The Prius V comes standard with fabric seats, a tilting/telescoping steering wheel, and automatic climate control. The standard rear seat slides fore and aft, reclines from 15 to 40 degrees, and has a 60/40 split folding back. Toyota has fitted a vinyl cover to shield the gap between the load floor and the folded seat back when the rear seat is in its forward position, but we still managed to drop more than one item into the abyss.
Toyota followed its Prius liftback system for trim levels, but left some out of the wagon--meaning that you can order Two, Three, or Five (but no One or Four). The base model starts below $29,000 (including delivery) and includes a rearview camera and keyless. Upgrade to the Three, and you get Bluetooth, audio, and climate controls on the steering wheel, plus a navigation system with voice control that displays on the 6.1-inch central touchscren. There's also Toyota's Entune cloud-based infotainment system
At the top of the range is the Prius V Five, at a bit more than $31,000. Inside, that adds a six-way adjustable driver's seat with adjustable lumbar support plus a four-way adjustable front passenger seat, both of them heated and trimmed in SofTex fabric. Other upgrades include 10-spoke 17-inch alloy wheels; fog lamps; LED headlamps; and a smart-key system.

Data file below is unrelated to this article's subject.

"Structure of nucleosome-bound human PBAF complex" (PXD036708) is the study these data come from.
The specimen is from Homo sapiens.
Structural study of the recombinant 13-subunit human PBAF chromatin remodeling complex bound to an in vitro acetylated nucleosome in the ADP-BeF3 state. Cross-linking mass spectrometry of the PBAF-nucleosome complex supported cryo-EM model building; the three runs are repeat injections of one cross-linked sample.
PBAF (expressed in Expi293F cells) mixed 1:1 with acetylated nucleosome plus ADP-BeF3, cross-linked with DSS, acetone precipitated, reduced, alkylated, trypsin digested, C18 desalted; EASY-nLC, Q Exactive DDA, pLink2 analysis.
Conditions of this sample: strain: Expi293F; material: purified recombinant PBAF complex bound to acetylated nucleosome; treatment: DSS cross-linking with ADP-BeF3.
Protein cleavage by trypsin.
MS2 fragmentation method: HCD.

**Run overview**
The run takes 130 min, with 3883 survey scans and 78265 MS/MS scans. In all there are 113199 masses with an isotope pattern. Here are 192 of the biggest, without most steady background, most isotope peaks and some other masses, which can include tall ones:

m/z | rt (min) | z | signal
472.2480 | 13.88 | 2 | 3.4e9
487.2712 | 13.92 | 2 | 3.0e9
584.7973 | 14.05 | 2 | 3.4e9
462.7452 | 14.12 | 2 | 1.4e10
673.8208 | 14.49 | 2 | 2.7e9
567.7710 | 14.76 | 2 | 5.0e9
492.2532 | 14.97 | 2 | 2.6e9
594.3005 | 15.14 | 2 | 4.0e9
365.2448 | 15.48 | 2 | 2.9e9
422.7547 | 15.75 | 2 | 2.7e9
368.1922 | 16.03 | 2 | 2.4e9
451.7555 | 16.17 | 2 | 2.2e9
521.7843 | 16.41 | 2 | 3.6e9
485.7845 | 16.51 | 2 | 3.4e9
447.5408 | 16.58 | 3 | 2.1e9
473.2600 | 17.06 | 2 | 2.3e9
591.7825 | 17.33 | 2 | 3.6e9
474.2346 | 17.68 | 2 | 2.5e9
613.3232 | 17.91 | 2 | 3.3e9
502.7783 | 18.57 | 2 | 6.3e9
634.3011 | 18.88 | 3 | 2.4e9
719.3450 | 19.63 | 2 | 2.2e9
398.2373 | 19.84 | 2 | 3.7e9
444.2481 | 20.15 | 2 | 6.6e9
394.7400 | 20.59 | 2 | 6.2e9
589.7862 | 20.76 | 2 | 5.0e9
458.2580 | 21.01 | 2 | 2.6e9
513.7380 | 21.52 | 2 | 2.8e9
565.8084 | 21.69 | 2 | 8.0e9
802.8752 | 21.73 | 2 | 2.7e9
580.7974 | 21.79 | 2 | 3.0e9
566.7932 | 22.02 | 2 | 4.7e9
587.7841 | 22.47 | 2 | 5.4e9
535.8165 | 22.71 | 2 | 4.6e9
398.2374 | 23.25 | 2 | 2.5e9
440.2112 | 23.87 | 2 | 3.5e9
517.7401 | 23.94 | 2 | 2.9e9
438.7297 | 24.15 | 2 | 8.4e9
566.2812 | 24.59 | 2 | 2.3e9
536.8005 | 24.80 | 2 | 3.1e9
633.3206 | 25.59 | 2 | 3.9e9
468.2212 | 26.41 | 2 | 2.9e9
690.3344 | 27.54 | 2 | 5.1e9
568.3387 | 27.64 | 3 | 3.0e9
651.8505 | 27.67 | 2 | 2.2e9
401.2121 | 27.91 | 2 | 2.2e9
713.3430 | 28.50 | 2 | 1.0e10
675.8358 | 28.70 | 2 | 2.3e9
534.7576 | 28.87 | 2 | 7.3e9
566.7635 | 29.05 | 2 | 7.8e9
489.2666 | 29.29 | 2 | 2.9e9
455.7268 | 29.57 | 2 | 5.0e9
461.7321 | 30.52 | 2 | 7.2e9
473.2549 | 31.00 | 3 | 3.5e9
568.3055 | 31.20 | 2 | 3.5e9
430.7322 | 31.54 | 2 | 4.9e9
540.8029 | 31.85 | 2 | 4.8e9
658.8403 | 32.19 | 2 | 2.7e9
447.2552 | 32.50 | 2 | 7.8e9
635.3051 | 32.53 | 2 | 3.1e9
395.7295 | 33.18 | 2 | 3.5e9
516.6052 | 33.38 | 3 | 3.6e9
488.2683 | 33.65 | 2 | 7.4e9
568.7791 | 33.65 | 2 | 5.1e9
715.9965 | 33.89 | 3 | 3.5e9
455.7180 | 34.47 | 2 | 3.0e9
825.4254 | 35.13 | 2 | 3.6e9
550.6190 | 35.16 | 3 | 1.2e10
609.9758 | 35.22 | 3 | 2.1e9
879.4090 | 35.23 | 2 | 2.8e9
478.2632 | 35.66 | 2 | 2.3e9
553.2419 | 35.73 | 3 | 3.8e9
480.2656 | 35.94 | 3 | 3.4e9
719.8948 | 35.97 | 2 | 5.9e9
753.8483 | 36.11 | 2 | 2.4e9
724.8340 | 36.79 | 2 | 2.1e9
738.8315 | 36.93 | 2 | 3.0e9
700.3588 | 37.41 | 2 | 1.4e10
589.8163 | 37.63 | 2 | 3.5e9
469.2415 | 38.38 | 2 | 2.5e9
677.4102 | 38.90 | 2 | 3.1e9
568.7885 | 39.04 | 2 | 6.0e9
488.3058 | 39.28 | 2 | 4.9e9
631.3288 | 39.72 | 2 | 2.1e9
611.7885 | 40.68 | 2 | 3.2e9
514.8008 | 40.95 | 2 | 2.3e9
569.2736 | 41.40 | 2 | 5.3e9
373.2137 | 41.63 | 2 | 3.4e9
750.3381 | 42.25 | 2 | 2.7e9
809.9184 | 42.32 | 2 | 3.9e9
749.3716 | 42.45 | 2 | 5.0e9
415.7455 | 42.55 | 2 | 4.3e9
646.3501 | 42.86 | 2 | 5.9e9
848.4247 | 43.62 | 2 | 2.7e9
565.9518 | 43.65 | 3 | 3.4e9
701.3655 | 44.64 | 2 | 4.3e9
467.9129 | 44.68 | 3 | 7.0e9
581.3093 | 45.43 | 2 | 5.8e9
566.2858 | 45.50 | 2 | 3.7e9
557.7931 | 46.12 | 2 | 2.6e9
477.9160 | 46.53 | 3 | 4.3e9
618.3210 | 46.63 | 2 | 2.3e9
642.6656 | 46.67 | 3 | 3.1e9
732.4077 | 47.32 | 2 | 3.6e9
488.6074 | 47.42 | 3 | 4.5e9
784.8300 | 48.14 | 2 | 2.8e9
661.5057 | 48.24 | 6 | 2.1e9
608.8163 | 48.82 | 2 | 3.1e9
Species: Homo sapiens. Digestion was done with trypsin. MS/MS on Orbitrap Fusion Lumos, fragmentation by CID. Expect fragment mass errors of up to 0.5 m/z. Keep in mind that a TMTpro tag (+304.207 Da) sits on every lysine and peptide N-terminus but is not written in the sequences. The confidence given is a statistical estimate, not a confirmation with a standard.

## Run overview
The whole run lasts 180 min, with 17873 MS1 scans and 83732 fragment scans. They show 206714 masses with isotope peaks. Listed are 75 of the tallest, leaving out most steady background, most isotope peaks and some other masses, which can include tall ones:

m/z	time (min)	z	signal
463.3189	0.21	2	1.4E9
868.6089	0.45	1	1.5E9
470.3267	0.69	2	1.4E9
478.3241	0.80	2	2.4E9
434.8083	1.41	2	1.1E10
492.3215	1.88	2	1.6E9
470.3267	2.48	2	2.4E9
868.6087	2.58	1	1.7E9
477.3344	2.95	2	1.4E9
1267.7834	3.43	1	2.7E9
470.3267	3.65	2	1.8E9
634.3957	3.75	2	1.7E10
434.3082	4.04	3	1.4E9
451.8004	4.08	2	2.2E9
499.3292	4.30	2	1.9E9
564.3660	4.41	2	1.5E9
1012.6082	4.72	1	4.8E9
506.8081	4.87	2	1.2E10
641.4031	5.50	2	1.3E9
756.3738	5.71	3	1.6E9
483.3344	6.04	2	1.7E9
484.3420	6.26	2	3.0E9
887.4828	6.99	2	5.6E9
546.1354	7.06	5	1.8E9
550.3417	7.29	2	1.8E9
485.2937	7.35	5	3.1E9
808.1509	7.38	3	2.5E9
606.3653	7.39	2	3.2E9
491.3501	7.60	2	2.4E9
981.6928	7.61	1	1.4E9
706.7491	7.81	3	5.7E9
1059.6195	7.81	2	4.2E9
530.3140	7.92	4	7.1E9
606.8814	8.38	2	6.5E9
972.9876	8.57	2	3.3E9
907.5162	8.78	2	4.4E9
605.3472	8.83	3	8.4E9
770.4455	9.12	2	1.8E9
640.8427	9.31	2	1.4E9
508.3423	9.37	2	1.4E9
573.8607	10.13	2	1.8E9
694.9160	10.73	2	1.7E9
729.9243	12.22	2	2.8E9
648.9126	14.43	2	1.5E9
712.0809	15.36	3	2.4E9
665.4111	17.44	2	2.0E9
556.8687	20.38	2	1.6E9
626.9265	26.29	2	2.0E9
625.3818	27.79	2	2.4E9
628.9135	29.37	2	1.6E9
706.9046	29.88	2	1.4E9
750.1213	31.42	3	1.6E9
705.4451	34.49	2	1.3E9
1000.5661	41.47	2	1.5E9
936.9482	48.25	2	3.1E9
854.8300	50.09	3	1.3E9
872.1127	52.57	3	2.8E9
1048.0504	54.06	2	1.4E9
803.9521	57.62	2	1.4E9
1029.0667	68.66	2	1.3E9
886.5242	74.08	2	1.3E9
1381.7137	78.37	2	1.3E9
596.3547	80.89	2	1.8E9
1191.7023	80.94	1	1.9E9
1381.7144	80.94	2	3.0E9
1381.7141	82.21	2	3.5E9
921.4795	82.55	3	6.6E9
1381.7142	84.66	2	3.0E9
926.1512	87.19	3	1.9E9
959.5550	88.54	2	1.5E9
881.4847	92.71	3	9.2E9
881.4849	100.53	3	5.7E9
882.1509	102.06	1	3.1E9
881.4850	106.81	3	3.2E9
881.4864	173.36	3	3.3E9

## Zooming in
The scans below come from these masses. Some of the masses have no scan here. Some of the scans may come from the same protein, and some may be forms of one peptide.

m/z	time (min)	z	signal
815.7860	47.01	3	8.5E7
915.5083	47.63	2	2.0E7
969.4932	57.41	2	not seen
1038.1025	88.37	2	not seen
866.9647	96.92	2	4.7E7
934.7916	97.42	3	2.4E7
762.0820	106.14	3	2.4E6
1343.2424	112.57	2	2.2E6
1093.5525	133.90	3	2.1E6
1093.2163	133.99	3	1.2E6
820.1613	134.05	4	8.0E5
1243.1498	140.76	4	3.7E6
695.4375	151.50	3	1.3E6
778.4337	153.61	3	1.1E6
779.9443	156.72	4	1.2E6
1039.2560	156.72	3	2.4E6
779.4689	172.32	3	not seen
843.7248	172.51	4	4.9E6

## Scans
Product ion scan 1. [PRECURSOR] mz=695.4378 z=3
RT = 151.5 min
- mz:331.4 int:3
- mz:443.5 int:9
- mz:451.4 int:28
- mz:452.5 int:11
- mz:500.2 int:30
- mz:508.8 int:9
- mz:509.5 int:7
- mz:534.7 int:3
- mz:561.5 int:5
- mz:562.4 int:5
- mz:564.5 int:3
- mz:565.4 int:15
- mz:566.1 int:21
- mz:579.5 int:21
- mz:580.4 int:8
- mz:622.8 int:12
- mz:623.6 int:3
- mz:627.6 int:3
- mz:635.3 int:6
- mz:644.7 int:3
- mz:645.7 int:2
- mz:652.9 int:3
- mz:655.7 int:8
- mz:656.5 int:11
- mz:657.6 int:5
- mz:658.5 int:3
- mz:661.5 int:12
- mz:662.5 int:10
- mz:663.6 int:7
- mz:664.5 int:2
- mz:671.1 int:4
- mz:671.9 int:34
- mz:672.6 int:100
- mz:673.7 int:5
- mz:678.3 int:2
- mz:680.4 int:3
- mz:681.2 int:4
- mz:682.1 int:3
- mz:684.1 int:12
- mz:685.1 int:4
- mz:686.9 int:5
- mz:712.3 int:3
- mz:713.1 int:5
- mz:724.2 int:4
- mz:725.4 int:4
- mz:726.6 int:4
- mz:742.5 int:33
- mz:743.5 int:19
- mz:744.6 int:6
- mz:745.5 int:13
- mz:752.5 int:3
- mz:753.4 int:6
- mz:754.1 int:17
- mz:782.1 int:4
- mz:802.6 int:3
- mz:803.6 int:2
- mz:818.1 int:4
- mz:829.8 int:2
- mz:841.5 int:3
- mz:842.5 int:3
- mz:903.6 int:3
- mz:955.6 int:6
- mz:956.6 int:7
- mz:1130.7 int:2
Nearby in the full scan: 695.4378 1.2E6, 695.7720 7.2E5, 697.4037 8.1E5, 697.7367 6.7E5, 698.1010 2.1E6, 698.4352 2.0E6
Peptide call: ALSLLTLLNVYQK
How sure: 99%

Options are both individual and bundled into a few packages, including the Advanced Technology Package. That pulls together a panoramic view moonroof with electrically powered sunshades, a hard-disc-based navigation system, and dynamic radar cruise control. Toyota also includes one year of the Safety Connect system, which provides drivers with roadside and emergency assistance, stolen-vehicle location, and automatic notification of emergency services in the event of a collision.
The base price for a 2014 Toyota Prius V Two is $27,560, including the mandatory $810 destination fee. At the high end, the Prius V Five starts at $31,205, and a heavy hand on the options list can push the total up to around the $35,000 level.